[1] This tale is recounted in The Season of Colden Floo, very similar to the account of The Sons of Kontak Kapsul of Tyme Release, recounted in The Elder Edda, based on a tale in The Much Elder Edda, based in turn on an idea by Richard Wagner, whoever he was.

[2] The Elvenfolk spoke too of another realm, called in Quenya Yddfasillillil, or in Sindarin Ydssillig, but it is probably not where Gibberic dwelt. I mention it just to be on the safe side. Which is near Cheapside, past Bayside and to the west side of Woodside, beyond the Golden Land of the — oh, never mind.

[3] Or possibly Herm, or maybe even Haym. “Home” is right out.

[4] See The Rigamarolion.

[5] Those critics who fault my father for the paucity of female characters in his work must surely be blushing for shame right about now, even if Clåritín never makes an appearance in the present narrative.

[6] He’s right, you know. See Beadle Bakshi of Rankinbass.

[7] On a horse, I mean, for the bicycle invented was not until the Fifth Age, at least. See Part LXVIX of Farmer Ham of Rye, and its sequel, The Battle for Mustered’s Hold.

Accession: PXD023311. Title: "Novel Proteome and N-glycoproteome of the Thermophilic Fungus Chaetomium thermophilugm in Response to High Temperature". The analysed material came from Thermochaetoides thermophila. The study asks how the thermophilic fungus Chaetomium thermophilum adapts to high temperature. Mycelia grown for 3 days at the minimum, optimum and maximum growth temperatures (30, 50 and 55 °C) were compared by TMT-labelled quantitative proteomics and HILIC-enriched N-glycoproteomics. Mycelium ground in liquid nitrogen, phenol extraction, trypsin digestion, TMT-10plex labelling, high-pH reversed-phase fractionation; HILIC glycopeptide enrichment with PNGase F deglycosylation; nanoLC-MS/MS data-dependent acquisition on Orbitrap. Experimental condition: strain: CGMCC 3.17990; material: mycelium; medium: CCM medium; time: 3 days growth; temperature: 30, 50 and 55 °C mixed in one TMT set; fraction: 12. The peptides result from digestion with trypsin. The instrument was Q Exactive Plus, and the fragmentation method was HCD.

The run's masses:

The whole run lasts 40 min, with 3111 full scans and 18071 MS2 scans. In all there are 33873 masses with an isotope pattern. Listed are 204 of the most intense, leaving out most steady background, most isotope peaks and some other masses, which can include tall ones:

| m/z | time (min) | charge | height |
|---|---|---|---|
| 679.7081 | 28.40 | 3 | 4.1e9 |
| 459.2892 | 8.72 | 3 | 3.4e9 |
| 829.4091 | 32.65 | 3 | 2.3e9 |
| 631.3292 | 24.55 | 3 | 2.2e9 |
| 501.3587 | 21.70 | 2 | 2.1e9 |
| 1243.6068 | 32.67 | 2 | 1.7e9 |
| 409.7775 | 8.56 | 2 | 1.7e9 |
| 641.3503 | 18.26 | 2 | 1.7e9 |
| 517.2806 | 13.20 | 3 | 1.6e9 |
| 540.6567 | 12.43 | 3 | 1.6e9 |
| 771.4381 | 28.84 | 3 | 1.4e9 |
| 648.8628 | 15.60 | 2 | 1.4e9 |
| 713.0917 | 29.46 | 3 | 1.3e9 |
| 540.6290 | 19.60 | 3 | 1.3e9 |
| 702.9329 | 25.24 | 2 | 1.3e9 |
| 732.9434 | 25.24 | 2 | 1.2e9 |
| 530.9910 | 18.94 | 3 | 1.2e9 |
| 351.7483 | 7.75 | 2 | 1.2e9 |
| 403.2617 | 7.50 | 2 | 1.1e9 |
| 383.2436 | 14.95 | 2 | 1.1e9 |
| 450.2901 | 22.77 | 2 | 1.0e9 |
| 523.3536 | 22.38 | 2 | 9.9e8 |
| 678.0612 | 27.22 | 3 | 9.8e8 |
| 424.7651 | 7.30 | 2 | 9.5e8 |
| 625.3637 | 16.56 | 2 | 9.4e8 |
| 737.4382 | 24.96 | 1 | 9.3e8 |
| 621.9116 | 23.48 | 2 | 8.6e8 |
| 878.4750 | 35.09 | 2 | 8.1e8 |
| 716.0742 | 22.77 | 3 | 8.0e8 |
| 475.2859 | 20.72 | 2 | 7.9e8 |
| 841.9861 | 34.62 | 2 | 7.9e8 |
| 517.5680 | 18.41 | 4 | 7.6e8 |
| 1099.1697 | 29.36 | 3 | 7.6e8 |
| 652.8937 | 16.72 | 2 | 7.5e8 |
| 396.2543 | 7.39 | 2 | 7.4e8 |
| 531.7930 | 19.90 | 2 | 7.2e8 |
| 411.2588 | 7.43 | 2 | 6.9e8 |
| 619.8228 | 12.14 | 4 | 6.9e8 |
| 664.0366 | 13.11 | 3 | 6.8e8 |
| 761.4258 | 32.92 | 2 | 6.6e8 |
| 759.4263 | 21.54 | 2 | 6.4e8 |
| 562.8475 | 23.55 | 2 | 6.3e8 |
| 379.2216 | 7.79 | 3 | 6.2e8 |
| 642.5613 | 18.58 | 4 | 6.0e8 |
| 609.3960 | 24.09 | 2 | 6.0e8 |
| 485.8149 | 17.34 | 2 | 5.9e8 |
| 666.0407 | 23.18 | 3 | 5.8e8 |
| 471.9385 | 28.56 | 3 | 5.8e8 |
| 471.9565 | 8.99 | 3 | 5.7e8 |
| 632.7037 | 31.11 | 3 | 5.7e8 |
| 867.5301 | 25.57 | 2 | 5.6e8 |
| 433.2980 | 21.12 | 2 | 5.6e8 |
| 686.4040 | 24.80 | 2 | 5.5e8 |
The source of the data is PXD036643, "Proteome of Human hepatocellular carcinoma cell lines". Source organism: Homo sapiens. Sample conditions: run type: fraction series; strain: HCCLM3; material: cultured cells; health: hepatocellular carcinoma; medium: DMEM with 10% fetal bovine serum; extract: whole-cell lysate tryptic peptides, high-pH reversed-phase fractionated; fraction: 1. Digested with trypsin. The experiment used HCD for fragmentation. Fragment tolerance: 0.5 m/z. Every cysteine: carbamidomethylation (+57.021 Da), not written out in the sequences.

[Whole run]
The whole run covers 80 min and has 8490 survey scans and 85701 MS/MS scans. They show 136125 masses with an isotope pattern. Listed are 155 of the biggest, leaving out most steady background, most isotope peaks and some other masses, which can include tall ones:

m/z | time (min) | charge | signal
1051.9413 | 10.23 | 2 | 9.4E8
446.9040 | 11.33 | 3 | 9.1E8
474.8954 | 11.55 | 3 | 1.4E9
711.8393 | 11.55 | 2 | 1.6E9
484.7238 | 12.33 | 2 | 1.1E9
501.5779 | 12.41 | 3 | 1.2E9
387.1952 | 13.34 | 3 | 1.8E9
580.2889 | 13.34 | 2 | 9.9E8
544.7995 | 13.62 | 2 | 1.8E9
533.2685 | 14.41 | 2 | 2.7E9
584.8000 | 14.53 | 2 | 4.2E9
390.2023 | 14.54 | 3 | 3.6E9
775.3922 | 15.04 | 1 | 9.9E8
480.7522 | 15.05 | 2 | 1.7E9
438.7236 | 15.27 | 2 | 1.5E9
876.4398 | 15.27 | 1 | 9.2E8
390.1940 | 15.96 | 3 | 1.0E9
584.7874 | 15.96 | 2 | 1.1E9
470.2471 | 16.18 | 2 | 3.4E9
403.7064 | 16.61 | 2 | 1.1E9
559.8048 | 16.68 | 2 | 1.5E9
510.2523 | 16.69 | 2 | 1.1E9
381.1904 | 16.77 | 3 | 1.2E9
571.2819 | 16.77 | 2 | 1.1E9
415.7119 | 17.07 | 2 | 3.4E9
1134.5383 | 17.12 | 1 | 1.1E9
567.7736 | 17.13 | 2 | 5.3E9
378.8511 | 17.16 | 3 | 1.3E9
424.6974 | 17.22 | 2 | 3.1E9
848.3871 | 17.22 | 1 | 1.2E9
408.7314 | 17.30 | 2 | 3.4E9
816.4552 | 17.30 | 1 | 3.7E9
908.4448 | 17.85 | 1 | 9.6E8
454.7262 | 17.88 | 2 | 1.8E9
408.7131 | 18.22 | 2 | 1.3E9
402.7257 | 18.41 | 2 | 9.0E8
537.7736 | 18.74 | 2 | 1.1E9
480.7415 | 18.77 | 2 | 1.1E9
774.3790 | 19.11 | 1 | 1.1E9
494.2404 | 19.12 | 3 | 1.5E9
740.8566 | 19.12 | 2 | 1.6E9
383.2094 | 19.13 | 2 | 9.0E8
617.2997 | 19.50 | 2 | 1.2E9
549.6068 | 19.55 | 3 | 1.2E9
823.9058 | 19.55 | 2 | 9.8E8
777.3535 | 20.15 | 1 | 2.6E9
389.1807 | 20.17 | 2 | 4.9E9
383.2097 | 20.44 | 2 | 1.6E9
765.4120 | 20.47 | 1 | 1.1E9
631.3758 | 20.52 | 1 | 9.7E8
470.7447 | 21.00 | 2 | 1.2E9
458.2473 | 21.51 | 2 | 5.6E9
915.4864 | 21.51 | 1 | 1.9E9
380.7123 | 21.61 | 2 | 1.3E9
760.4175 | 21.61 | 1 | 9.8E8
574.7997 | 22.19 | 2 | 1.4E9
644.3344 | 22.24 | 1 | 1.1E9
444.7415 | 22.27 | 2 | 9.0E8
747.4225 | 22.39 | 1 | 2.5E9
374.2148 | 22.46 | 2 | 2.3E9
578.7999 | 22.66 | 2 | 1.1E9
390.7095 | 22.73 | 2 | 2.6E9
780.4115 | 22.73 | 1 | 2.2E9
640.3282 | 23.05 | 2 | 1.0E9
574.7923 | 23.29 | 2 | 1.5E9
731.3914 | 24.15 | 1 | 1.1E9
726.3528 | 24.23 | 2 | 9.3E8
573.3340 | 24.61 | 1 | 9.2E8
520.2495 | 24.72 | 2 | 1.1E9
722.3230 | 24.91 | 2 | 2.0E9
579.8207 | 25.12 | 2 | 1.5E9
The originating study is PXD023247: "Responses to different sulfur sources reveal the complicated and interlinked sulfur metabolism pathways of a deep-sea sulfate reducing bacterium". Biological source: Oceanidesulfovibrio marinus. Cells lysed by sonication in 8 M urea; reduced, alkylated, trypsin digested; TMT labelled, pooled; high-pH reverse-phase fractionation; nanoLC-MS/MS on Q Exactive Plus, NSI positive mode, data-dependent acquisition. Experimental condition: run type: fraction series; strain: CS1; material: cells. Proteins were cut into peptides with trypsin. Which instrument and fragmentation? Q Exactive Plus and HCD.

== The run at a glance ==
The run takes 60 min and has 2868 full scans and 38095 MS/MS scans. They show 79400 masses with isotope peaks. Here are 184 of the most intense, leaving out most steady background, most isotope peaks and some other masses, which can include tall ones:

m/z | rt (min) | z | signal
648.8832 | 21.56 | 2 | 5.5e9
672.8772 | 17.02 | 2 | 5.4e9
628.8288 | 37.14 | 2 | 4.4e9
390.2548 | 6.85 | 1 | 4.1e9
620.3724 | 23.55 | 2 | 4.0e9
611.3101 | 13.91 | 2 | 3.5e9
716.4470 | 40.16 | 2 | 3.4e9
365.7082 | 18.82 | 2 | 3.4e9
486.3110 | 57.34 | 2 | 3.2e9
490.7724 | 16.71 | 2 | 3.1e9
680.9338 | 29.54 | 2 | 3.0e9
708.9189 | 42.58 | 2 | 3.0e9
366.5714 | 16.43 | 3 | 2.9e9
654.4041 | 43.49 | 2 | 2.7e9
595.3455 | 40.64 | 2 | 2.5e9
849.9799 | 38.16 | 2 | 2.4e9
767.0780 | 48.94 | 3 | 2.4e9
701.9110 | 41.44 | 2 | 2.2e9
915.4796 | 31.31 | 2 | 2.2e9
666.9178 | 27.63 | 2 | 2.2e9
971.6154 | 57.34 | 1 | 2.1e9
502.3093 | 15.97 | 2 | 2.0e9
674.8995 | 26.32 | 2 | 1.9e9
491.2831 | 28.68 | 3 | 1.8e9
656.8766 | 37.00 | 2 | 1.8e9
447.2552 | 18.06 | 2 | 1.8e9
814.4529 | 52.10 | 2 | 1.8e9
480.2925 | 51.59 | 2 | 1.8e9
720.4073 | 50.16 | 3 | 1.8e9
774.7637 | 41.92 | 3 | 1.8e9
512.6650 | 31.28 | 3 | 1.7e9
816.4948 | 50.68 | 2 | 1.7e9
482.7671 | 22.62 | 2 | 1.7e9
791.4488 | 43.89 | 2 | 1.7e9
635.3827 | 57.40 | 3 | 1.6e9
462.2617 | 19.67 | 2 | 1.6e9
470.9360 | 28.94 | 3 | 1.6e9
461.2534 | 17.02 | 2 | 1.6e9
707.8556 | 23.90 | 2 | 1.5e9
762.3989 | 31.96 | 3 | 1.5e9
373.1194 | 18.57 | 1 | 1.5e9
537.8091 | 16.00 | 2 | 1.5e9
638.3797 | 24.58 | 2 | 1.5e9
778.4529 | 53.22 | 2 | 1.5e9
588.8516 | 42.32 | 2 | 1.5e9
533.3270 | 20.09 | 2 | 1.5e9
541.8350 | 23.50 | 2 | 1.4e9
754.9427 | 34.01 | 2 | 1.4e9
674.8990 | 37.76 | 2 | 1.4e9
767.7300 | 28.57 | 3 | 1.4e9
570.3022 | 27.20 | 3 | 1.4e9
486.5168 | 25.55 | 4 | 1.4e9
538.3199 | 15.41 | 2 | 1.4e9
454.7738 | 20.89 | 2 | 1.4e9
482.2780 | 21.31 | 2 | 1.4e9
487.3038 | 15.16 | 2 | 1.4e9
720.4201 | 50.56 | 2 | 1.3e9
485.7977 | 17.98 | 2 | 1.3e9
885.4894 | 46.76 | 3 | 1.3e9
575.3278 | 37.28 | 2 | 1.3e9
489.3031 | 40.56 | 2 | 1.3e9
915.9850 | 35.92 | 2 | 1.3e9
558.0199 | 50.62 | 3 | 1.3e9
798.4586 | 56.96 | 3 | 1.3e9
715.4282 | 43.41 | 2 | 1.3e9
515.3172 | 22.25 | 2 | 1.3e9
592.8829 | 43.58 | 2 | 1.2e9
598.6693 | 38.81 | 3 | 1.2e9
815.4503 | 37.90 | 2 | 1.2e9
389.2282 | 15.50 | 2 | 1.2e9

[8] And on and on and on and on, according to Cartrey Humpington’s A Concise Concordance to The Chronicle of the Road That Went Ever On and On and On (and On), available for £32.50 in a plain brown wrapper at reputable bookmongers.

[9] The handwriting isn’t terribly clear at this point, but I was sure there was a battle in here, somewhere. An additional verse, to be published next year in a separate volume, speaks of the Chemist’s Shop, and the need for Ointment. This is typical of manuscripts of the Second Age.

[10] The Lay of Sir Dristan ends here. No one knows why, nor know they wherefore, nor for what cause or reason do they know. I promise, I looked all through my father’s desk, and there’s really nothing left but a postcard I sent him once from Brighton on holiday.


The following, very similar tale, though manifestly much shorter, was greatly revered by the Children of Qwertyuiop, in the Third-and-Three-Quarters Age. It is appended here in its original, untranslated Qwertyuiopish dialect (similar in certain respects to that spoken by Gibberic), for its intrinsic scholarly value, although possibly my father was simply trying to replace his typewriter ribbon.

Ffksjdfi ousdf dsfsdfoi. Dfgks dafoi sdg dfsd fiousddf werio uer qwerty. This is a sample of the work of this machine. Frfwfgdfjk weror twuerk jljfd ewiow er iogjklkl gdas fdouifio uwt wereiow! Euewtu dfkdf ewro riue w ruio. Dffdkjl weriuoe wruio wer wer iro er tytyew rtuio lkjljlkj cmsvm vcxn. Thd qauick borwn fox jmps over the lazy orcs. Fjk jdsfjk xcvm, jdsfiof! Oe rwu oierw io! Ggkgk jfgdjkl %%%## diofsdi! Z!